In case you hadn’t noticed, Lincoln’s new-car lineup in the U.S. is all SUVs and crossovers. Today’s Nice Price or No Dice Town Car seems to be a fine example from the heyday of the company’s luxury-sedan past. What might you pay to travel down so fancy a memory lane?
It’s a sad fact that the world is full of scammers. They are everywhere, from the politicians who try to sneakily sign you up for recurring donations right down to that guy offering to trade you some “magic beans” for your cow. Pfft, magic beans.
I thought that the ad for yesterday’s 1989 Alfa Romeo 2000 Spider Graduate might be a scam. It just felt like the $4,500 price tag was suspiciously low for the car as it was presented in that ad. As it turns out, I was wrong. Few of you cared anyway. After all, none of us actually intended to buy the thing. In the end, the car took home a solid 80 percent Nice Price win and perhaps provided some enjoyable fantasy fodder for a few.
Fantasies of the automotive kind could involve piloting the car of your dreams down the backstretch of some storied racetrack, urging it on for that last drop of speed. Alternatively, those fantasies might center on being chauffeur-driven to a night on the town while cosseted in luxurious surroundings and transported on a whisper-quiet pillow-soft ride.
If the latter is your jam, then you might just like this 1989 Lincoln Town Car. Of course, you’ll have to supply the chauffeur, or maybe doing the driving yourself. I mean, if you don’t mind sitting in front.
The Town Car was once the epitome of Lincoln luxury. That, of course, was before the nameplate became synonymous with airport pick-up service and bachelorette parties for brides-to-be named Karen.
Originally a trim package on the cruise-ship-scale Continental, the Town Car became a model line all its own with the introduction of this version in 1980. Built on the sturdy RWD Panther platform, the then-new Town Car had been downsized from its Continental predecessor, but it was still big and continued to feature the earlier model’s stately, upright and sharp-edged styling.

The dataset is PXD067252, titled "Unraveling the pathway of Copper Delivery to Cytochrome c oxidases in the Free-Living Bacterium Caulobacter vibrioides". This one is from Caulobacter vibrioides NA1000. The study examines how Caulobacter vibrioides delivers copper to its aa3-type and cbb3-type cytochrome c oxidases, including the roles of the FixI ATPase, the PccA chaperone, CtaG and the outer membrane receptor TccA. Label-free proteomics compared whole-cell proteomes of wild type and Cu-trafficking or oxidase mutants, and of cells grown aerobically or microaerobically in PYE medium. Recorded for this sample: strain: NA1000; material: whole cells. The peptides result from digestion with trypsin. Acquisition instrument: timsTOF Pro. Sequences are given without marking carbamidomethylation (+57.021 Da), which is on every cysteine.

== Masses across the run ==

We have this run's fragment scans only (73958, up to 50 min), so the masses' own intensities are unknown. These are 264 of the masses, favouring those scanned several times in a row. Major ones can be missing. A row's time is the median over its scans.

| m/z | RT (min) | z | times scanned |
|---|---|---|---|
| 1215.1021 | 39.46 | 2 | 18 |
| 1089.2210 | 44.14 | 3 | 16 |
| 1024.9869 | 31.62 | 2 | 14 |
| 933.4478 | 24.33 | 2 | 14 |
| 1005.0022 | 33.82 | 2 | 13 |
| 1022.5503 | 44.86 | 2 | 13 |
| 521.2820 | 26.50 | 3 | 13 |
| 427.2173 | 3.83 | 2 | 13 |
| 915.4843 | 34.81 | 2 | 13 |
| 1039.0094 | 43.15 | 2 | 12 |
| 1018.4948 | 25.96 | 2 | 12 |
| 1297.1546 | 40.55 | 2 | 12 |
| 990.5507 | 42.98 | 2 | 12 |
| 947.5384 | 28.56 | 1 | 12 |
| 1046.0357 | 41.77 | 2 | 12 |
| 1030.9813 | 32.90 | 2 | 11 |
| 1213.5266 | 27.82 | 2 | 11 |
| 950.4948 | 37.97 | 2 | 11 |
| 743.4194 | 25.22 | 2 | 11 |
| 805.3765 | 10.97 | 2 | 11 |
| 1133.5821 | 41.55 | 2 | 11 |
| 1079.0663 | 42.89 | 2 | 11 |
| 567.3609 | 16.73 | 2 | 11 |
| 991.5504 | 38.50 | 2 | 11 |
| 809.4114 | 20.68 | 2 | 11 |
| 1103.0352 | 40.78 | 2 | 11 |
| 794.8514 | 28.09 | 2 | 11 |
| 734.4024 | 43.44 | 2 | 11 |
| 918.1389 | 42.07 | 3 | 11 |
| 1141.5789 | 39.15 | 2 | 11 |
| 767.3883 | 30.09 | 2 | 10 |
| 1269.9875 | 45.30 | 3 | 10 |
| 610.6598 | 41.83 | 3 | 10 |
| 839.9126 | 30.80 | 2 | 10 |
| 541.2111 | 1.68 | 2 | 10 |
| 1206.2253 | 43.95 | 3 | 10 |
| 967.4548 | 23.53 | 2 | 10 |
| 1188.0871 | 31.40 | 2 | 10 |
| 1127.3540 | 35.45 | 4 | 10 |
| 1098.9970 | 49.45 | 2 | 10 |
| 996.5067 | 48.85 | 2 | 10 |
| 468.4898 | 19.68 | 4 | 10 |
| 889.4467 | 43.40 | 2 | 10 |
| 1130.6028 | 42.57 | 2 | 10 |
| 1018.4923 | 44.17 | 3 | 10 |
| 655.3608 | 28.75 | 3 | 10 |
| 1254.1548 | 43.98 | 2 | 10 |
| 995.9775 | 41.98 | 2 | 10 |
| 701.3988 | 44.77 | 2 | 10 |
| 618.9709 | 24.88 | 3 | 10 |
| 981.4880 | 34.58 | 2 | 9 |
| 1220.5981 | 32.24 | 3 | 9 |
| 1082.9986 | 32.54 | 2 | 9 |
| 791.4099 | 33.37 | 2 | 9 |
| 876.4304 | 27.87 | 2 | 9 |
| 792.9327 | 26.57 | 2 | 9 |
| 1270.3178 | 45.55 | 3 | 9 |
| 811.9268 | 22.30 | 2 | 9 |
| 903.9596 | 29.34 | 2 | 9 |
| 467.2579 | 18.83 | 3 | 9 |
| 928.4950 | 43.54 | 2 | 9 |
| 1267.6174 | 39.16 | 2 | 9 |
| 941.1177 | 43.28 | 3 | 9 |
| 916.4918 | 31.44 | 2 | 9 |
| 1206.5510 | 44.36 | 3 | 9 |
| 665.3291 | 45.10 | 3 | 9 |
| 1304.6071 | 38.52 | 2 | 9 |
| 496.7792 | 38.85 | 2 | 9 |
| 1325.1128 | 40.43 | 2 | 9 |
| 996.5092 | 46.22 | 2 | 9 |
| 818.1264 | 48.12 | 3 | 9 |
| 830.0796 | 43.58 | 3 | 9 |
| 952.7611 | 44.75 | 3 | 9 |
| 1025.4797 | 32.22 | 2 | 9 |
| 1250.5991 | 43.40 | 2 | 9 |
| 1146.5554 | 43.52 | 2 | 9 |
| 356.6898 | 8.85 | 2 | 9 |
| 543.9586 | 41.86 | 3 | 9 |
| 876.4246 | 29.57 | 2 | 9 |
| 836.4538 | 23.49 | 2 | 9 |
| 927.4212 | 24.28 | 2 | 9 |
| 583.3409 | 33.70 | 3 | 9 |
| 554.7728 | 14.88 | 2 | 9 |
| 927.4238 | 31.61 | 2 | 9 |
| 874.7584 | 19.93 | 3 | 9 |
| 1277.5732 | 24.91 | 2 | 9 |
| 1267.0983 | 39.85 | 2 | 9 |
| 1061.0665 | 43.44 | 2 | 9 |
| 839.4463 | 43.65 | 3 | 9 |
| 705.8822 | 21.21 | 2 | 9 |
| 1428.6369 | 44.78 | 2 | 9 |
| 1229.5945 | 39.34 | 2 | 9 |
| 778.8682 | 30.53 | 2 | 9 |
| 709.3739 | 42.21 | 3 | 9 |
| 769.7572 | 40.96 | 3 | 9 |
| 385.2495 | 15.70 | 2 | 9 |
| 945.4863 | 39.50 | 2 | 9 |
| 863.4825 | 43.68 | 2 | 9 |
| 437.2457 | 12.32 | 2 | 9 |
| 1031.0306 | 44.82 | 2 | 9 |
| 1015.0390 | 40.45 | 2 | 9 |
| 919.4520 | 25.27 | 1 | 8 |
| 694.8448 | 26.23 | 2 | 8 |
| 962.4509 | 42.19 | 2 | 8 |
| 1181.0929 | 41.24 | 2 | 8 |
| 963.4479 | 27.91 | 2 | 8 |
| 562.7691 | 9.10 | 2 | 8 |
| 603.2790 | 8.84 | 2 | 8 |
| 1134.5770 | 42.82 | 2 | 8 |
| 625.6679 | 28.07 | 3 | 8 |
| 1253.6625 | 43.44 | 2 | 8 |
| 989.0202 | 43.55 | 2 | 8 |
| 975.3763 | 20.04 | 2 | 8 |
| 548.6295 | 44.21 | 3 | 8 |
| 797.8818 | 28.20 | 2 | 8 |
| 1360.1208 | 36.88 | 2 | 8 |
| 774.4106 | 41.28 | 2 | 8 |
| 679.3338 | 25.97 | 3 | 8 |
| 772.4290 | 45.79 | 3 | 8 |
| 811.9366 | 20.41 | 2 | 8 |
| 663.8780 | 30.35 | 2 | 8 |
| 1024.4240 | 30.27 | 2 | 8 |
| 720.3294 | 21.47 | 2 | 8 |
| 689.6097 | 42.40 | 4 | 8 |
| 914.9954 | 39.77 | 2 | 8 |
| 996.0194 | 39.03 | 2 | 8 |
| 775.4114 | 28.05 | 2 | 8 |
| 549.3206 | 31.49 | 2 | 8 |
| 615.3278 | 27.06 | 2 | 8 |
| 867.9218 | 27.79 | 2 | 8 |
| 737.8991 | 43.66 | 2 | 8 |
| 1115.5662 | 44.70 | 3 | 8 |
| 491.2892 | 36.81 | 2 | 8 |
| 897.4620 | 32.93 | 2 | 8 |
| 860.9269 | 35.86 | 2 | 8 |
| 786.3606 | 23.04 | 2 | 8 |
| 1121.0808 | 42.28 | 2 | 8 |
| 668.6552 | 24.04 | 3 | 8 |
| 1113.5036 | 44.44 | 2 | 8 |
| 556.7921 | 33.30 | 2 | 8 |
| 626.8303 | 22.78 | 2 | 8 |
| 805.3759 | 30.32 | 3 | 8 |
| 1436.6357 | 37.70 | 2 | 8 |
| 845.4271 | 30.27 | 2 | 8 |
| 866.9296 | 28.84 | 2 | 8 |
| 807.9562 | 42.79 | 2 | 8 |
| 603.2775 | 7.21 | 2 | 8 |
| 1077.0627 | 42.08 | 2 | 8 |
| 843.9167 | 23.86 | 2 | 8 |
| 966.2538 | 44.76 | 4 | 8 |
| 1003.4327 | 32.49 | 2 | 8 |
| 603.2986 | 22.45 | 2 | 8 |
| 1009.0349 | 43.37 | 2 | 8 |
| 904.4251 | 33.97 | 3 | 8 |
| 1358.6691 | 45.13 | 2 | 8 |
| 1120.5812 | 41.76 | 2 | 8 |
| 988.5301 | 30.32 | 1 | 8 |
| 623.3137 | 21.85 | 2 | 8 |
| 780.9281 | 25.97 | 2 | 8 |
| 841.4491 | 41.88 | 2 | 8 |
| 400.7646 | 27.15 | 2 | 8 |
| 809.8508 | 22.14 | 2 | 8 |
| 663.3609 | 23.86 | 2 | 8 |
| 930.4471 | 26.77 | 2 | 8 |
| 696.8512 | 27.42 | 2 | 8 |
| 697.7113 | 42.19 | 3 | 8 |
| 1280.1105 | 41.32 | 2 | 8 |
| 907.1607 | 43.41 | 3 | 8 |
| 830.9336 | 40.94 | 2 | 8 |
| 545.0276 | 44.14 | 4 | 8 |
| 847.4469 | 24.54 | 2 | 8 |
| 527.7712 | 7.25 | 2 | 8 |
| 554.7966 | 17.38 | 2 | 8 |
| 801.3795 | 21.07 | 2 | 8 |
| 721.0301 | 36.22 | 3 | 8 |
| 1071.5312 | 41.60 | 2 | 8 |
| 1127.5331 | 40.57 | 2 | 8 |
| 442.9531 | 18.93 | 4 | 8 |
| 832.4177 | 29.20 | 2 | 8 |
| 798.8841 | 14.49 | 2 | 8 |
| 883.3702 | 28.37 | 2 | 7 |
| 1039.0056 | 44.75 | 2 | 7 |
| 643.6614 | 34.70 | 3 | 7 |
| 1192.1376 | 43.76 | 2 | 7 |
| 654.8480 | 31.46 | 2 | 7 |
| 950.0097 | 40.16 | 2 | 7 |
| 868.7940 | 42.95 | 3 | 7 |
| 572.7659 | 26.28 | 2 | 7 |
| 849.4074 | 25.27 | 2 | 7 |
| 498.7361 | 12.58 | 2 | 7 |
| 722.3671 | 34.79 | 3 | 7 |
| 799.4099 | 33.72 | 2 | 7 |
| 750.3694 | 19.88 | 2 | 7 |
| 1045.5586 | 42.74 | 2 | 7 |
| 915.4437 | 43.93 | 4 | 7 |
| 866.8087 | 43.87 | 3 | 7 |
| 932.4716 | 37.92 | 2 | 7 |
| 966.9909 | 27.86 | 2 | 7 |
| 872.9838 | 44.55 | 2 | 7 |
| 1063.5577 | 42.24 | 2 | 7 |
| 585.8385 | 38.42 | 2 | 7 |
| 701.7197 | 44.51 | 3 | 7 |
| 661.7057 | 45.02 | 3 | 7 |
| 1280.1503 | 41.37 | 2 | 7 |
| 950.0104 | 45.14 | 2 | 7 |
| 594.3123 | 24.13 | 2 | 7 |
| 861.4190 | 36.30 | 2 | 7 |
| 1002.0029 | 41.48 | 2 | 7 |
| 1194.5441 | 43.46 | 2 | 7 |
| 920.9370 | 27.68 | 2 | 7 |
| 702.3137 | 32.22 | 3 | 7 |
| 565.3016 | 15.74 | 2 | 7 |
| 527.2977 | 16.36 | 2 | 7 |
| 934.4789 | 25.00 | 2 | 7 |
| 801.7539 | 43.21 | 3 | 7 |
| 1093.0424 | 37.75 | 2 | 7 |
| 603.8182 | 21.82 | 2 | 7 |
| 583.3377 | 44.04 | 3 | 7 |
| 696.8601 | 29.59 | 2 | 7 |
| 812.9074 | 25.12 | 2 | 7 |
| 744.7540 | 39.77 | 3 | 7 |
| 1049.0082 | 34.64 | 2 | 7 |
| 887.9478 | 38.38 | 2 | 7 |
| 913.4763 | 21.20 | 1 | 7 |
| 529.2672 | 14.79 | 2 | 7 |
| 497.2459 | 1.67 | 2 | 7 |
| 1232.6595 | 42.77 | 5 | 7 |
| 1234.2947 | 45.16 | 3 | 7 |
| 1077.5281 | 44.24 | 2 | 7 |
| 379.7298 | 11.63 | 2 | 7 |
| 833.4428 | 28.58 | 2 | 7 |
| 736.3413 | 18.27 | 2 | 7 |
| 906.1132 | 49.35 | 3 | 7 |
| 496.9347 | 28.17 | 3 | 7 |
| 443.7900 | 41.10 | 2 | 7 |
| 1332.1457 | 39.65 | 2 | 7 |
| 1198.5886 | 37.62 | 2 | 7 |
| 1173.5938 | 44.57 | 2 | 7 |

This being a 1989 marks it as the last year of that styling. The following year would see the introduction of a new body on a slightly modified chassis with seriously smoothed-over bodywork. That car would also get Ford’s new-at-the-time Modular V8. This one comes with a fuel-injected edition of the tried and true Windsor 302 CID V8. The addition of injection bumped the ponies a bit, but the max you could get was 160 horsepower if you opted for the dual exhaust. Going with a single pipe meant 10 fewer horses. Transmission duties are handled by Ford’s four-speed AOD automatic with column shift.
That engine/automatic combo has pushed this Town Car a mere 127,000 miles over the course of their partnership. It appears that the car has been well treated despite that lack of use. The bodywork, painted Light Titanium Iridescent, is clean and straight, with no noticeable flaws evident in the ad’s pictures. Factory turbine-style alloy wheels are found at each corner and look to be in excellent shape as well. Appropriately, those are wrapped in classy whitewall tires. Also classy is the landau top which covers the rear half of the cabin in padded extravagance.
This being a big sedan, there’s plenty of room inside to stretch out. That space is also needed for the copious amount of chrome trim the cabin maintains. A surfeit of brightwork just adds to the old-school charm these cars possess. Other elements include wide, softly sprung bench seats and a crazy-skinny steering wheel. That has oddly sharp-edged cruise control buttons on the lower spokes, something Ford liked at the time. There’s nothing amiss in the mouse-fur-upholstered cabin, save possibly for an aftermarket audio head unit that somewhat spoils the whole time capsule aesthetic. Oh, I also don’t like how both of the horn icons on the steering wheel hub point the same way. That irrationally irks me.
The ad claims the car to have a clean title and to be in “near pristine condition.” It offers keyless entry and a remote starter for quick getaways. The price tag is $5,500, and you now need to vote on that and thus determine this Lincoln’s fate.
What do you think, does this Town Car look to be worth that $5,500 asking based on the ad’s pictures and description? Or, is this old-school luxury car still too luxury-car priced?
H/T to Timothy Brice for the hookup!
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